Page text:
It may be also be of interest to note that, in Hebrew, Kabbalah is spelled Quoph Beth Lamed Hé, which letters have the respective numerical values of 100, 2, 30, and 5. These add to 137, and this is the integer which is approximated by the inverse of the fine-structure constant, which is the ratio between the speed of an electron orbiting the nucleus of a hydrogen atom in its lowest energy state (in a classical model) and the speed of light.
Later thinkers in the mystical tradition of the Kabbalah eventually proposed other arrangements of the Tree of Life. Isaac ben Solomon Luria developed the arrangement shown at the right. Here, the fact that three paths are horizontal, and seven paths are vertical, has been noted, and the three mother leters and the seven double letters have been placed into correspondence with those paths.
To make this clear, each Hebrew letter has been accompanied by the element, planet, or sign that was placed into correspondence with it, since those correspondences followed this division of the letters.
In addition to a different correspondence of the letters, note that two of the diagonal paths in the diagram are different.
It may be noted that much later, molecular biologist Salvador Edward Luria, who, with Max Delbrück and Alfred D. Hershey won the 1969 Nobel Prize in Medicine for the discovery of how viruses caused infection and reproduced themselves, was known for his studies of one group of viruses in particular, bacteriophages, some of which looked like the drawing on the left.
This arrangement, an even later one due to Rabbi Elijah ben Solomon Zalman, the Gaon of Vilna (Vilnius, Lithuania), is depicted here on the left in a form intended to facilitate direct comparisons. Normally, this arrangement is depicted, as on the right, with the circles representing the Sephiroth numbered 6, 9, and 10 moved up one position to highlight the inherent symmetry of the arrangement.
One discussion I recently came across refers to this arrangement as the "Gra" form, and claims it to have been the original form of the Tree of Life.
While it is not the earliest known form, a view held by many modern Qabalists is that this was the original pure form of the Tree of Life before the Fall of Man, with the current effective form being that of Luria.
In the Sepher Yetzirah, one chapter discusses the six permutations of the three distinct letters found in the Tetragrammaton, Yod, He, and Vau, and then the next one discusses the six permutations of the three "mothers" in the Hebrew alphabet, Aleph, Mem, and Shin. As we've seen above, the three letters of the Tetragrammaton are used in one scheme of analyzing the Tarot cards, and the three mother letters are significant in some versions of the Tree of Life.
Could these be linked together by finding an equivalence between the three "mothers" of the Hebrew alphabet, and the three letters represented in the Name of God?
One obvious stratagem is foiled, because not only are these two sets of three letters spaced differently in the Hebrew alphabet, but the three "mother" letters are all in odd-numbered positions. This is significant because there are 22 letters in the Hebrew alphabet, or 2 times 11, just as in our own alphabet, there are 26 letters, or 2 times 13; in each case, two times a prime number. Thus, a new sequence of letters, in which each letter appears only once, can be generated with decimations of the alphabet by any odd factor modulo the length of the alphabet, except the one equal to half its length.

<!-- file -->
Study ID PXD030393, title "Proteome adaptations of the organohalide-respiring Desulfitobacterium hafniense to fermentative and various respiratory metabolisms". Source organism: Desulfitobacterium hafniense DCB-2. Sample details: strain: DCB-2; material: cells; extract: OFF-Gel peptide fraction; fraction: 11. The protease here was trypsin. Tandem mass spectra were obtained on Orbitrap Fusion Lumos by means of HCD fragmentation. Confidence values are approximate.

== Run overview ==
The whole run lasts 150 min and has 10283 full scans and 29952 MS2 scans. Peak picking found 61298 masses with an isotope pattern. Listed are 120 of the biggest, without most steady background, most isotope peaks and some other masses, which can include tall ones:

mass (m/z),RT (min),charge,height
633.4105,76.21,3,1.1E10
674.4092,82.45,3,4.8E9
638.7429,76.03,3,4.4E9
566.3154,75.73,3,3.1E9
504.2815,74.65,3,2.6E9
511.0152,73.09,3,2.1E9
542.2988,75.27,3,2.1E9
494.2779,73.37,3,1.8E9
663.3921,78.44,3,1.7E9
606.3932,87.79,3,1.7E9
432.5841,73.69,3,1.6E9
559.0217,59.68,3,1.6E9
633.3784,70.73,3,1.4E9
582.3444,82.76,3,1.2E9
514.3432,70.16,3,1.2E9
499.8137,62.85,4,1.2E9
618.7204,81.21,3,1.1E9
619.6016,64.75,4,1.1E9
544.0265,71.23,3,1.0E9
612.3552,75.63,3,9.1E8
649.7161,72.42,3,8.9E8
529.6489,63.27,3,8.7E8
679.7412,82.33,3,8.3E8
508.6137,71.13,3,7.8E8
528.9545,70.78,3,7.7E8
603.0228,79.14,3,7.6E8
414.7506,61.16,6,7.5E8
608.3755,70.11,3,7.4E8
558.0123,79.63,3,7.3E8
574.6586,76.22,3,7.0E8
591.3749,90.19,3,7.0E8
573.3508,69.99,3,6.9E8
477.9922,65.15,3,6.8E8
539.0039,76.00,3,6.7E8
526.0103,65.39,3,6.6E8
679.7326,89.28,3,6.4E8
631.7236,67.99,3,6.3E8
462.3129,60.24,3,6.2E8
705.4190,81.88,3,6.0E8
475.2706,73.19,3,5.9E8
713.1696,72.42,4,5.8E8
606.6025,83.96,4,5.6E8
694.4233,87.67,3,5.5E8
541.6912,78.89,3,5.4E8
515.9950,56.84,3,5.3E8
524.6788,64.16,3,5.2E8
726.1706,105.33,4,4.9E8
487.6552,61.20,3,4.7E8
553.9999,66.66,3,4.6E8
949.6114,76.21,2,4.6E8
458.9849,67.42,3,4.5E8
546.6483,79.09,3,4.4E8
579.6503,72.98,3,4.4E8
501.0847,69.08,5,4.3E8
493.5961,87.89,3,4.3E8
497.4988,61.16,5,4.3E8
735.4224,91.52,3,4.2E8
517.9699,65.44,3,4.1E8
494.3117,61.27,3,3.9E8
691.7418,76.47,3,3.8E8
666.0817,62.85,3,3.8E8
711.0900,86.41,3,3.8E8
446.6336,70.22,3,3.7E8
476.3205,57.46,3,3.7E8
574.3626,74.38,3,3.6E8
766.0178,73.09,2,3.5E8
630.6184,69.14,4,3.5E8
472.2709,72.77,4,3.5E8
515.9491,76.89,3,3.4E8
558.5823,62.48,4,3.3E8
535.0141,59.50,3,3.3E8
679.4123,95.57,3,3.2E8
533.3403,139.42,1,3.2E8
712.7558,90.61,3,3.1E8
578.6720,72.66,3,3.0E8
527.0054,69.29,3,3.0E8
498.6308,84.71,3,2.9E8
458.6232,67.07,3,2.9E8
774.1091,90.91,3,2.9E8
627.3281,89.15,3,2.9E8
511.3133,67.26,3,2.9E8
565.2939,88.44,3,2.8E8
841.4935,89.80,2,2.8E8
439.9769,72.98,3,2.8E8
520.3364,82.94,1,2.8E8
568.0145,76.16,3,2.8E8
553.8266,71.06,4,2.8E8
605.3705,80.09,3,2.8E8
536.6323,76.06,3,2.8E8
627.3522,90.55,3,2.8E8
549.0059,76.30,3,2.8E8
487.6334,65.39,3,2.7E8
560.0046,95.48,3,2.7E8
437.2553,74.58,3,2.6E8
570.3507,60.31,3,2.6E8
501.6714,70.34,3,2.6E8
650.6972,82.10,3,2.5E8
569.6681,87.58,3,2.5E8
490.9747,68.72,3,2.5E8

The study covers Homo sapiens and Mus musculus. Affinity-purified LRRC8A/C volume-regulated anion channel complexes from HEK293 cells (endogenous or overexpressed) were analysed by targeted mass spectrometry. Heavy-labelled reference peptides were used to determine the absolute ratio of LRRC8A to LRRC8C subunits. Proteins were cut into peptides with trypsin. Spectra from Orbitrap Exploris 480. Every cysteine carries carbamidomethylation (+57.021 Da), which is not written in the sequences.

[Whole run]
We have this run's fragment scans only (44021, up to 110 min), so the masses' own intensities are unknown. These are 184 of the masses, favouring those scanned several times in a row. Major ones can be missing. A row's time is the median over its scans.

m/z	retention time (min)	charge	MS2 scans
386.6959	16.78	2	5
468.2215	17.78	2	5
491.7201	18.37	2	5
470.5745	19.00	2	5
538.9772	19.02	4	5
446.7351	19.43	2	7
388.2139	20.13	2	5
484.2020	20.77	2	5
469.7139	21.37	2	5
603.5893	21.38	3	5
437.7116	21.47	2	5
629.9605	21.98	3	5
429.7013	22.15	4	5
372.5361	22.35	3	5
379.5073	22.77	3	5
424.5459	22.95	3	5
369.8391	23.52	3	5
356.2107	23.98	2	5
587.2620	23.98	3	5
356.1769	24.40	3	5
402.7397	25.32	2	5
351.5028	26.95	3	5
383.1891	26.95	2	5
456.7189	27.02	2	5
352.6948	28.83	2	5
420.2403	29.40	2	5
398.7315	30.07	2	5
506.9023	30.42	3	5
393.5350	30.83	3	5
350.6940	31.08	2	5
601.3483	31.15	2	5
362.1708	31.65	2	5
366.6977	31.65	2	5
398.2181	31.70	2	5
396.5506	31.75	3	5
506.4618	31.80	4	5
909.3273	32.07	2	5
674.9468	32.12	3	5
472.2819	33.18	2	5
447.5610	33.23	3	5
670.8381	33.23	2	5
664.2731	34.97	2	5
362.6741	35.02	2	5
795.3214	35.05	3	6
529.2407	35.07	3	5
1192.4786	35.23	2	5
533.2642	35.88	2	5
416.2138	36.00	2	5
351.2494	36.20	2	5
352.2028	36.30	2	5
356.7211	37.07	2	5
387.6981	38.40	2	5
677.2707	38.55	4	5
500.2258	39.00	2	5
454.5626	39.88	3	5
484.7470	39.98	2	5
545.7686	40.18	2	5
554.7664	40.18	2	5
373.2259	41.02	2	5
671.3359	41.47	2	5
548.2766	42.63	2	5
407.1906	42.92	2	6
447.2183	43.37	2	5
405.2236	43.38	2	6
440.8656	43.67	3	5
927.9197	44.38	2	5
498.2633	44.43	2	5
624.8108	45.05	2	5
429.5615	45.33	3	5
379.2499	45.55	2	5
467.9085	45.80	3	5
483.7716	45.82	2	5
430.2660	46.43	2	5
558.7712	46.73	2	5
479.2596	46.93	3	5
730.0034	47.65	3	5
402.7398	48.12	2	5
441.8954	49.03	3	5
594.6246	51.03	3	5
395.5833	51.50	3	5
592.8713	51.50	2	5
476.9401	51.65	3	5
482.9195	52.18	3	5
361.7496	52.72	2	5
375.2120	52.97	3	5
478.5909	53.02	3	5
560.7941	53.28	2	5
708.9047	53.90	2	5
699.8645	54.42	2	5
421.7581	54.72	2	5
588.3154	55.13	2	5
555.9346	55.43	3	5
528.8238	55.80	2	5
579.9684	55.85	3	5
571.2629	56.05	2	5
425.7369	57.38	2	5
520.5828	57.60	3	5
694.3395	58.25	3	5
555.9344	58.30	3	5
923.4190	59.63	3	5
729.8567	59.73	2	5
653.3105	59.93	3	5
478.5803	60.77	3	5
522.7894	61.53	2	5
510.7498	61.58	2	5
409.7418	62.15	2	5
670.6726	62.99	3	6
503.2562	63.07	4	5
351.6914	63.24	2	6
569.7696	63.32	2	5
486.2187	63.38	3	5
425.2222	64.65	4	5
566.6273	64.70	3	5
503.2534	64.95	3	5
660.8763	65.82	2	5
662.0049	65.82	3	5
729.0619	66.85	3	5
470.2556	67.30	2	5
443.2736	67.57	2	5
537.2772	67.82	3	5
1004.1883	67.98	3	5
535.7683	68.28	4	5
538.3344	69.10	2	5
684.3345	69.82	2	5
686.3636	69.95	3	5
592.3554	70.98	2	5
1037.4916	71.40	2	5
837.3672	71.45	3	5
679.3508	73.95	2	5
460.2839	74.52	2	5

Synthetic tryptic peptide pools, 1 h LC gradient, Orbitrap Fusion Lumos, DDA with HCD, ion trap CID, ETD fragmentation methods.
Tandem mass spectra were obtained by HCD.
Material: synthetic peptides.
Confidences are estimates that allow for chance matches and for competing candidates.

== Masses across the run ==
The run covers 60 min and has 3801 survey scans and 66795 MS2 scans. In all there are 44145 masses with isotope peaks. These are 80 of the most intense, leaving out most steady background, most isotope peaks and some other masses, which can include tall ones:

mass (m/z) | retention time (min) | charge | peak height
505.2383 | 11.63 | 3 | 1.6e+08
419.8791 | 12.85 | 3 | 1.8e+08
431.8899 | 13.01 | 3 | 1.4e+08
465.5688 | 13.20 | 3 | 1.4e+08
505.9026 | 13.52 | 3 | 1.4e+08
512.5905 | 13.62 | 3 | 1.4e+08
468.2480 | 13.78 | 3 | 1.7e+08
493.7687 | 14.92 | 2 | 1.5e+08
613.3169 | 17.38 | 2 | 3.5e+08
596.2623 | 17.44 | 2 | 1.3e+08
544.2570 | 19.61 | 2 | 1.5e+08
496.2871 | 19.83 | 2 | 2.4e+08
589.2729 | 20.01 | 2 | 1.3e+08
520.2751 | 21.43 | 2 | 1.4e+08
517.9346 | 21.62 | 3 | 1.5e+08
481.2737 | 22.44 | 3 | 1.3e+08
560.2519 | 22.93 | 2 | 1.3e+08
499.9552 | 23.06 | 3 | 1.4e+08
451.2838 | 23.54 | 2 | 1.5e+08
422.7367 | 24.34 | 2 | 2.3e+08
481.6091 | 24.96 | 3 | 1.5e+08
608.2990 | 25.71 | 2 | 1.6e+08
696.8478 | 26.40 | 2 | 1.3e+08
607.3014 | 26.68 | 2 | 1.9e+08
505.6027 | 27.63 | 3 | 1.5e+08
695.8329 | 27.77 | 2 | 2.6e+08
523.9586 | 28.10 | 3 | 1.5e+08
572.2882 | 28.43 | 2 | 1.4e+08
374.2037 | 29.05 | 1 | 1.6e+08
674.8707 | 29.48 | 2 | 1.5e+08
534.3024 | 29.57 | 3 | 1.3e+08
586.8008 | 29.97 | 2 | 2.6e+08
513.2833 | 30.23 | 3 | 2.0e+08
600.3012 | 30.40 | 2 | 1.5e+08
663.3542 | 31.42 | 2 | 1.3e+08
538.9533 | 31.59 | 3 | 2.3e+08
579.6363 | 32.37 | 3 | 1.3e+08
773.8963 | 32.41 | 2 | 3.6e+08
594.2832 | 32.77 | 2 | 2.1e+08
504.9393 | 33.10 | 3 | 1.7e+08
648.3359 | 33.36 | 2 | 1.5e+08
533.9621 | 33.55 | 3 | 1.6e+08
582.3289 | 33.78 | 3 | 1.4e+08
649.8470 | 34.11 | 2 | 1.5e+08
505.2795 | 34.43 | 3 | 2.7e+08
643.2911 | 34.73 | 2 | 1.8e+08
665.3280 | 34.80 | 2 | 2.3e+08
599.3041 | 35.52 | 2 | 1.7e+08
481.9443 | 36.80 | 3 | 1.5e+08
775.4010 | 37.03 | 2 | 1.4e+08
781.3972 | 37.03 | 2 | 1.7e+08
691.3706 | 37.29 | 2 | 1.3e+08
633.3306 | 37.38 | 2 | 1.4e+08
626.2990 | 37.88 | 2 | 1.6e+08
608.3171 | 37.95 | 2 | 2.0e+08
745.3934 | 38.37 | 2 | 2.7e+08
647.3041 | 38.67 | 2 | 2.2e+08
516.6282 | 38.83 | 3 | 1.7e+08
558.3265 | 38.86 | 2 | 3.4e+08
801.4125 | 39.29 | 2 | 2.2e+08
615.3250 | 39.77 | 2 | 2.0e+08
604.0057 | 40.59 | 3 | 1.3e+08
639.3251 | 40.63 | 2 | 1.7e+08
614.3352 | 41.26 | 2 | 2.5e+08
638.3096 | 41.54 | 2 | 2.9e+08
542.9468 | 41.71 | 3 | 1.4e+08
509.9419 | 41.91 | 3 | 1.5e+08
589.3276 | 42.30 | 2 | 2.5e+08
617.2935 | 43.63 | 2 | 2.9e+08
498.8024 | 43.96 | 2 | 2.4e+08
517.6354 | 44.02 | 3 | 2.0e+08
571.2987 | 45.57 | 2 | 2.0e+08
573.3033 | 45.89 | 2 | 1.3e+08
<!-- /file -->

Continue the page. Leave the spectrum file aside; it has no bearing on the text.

But multiplying by such a number leaves all the letters in odd positions still in odd positions, and all those in even positions still in even positions. Thus, no linear transformation modulo 26 will bring the three "mother" letters (shown in red in the diagram), all in odd positions (the ones with yellow backgrounds), into coincidence with the three letters of the Tetragrammaton (shown in blue in the diagram), one in an odd position, and two in even positions (the ones with green backgrounds).
On the other hand, if we set The Fool and the Hebrew alphabet aside, it may be significant, and no mere coincidence, that there are 21 visibly different rolls of two identical dice, and 56 visibly different rolls of three identical dice.
Certainly, this is highly encouraging to those who would connect the Tarot to Chess, Checkers, board games with dice such as Backgammon, Snakes and Ladders, and Pachisi and perhaps even Go (Wei Ch'i), Tablut, and Nine Men's Morris together in an interconnected web of shared symbolism.
And, for that matter, not only are there 56 visibly different rolls of three identical dice with six sides, there are also 56 visibly different rolls of five identical dice with four sides; thus, an ancient Greek system of fortunetelling with dice assigned the same set of meanings to the rolls of three dice with six sides and the rolls of five dice with four sides.
Another form of divination that involves mathematical patterns is described in a page about Geomancy.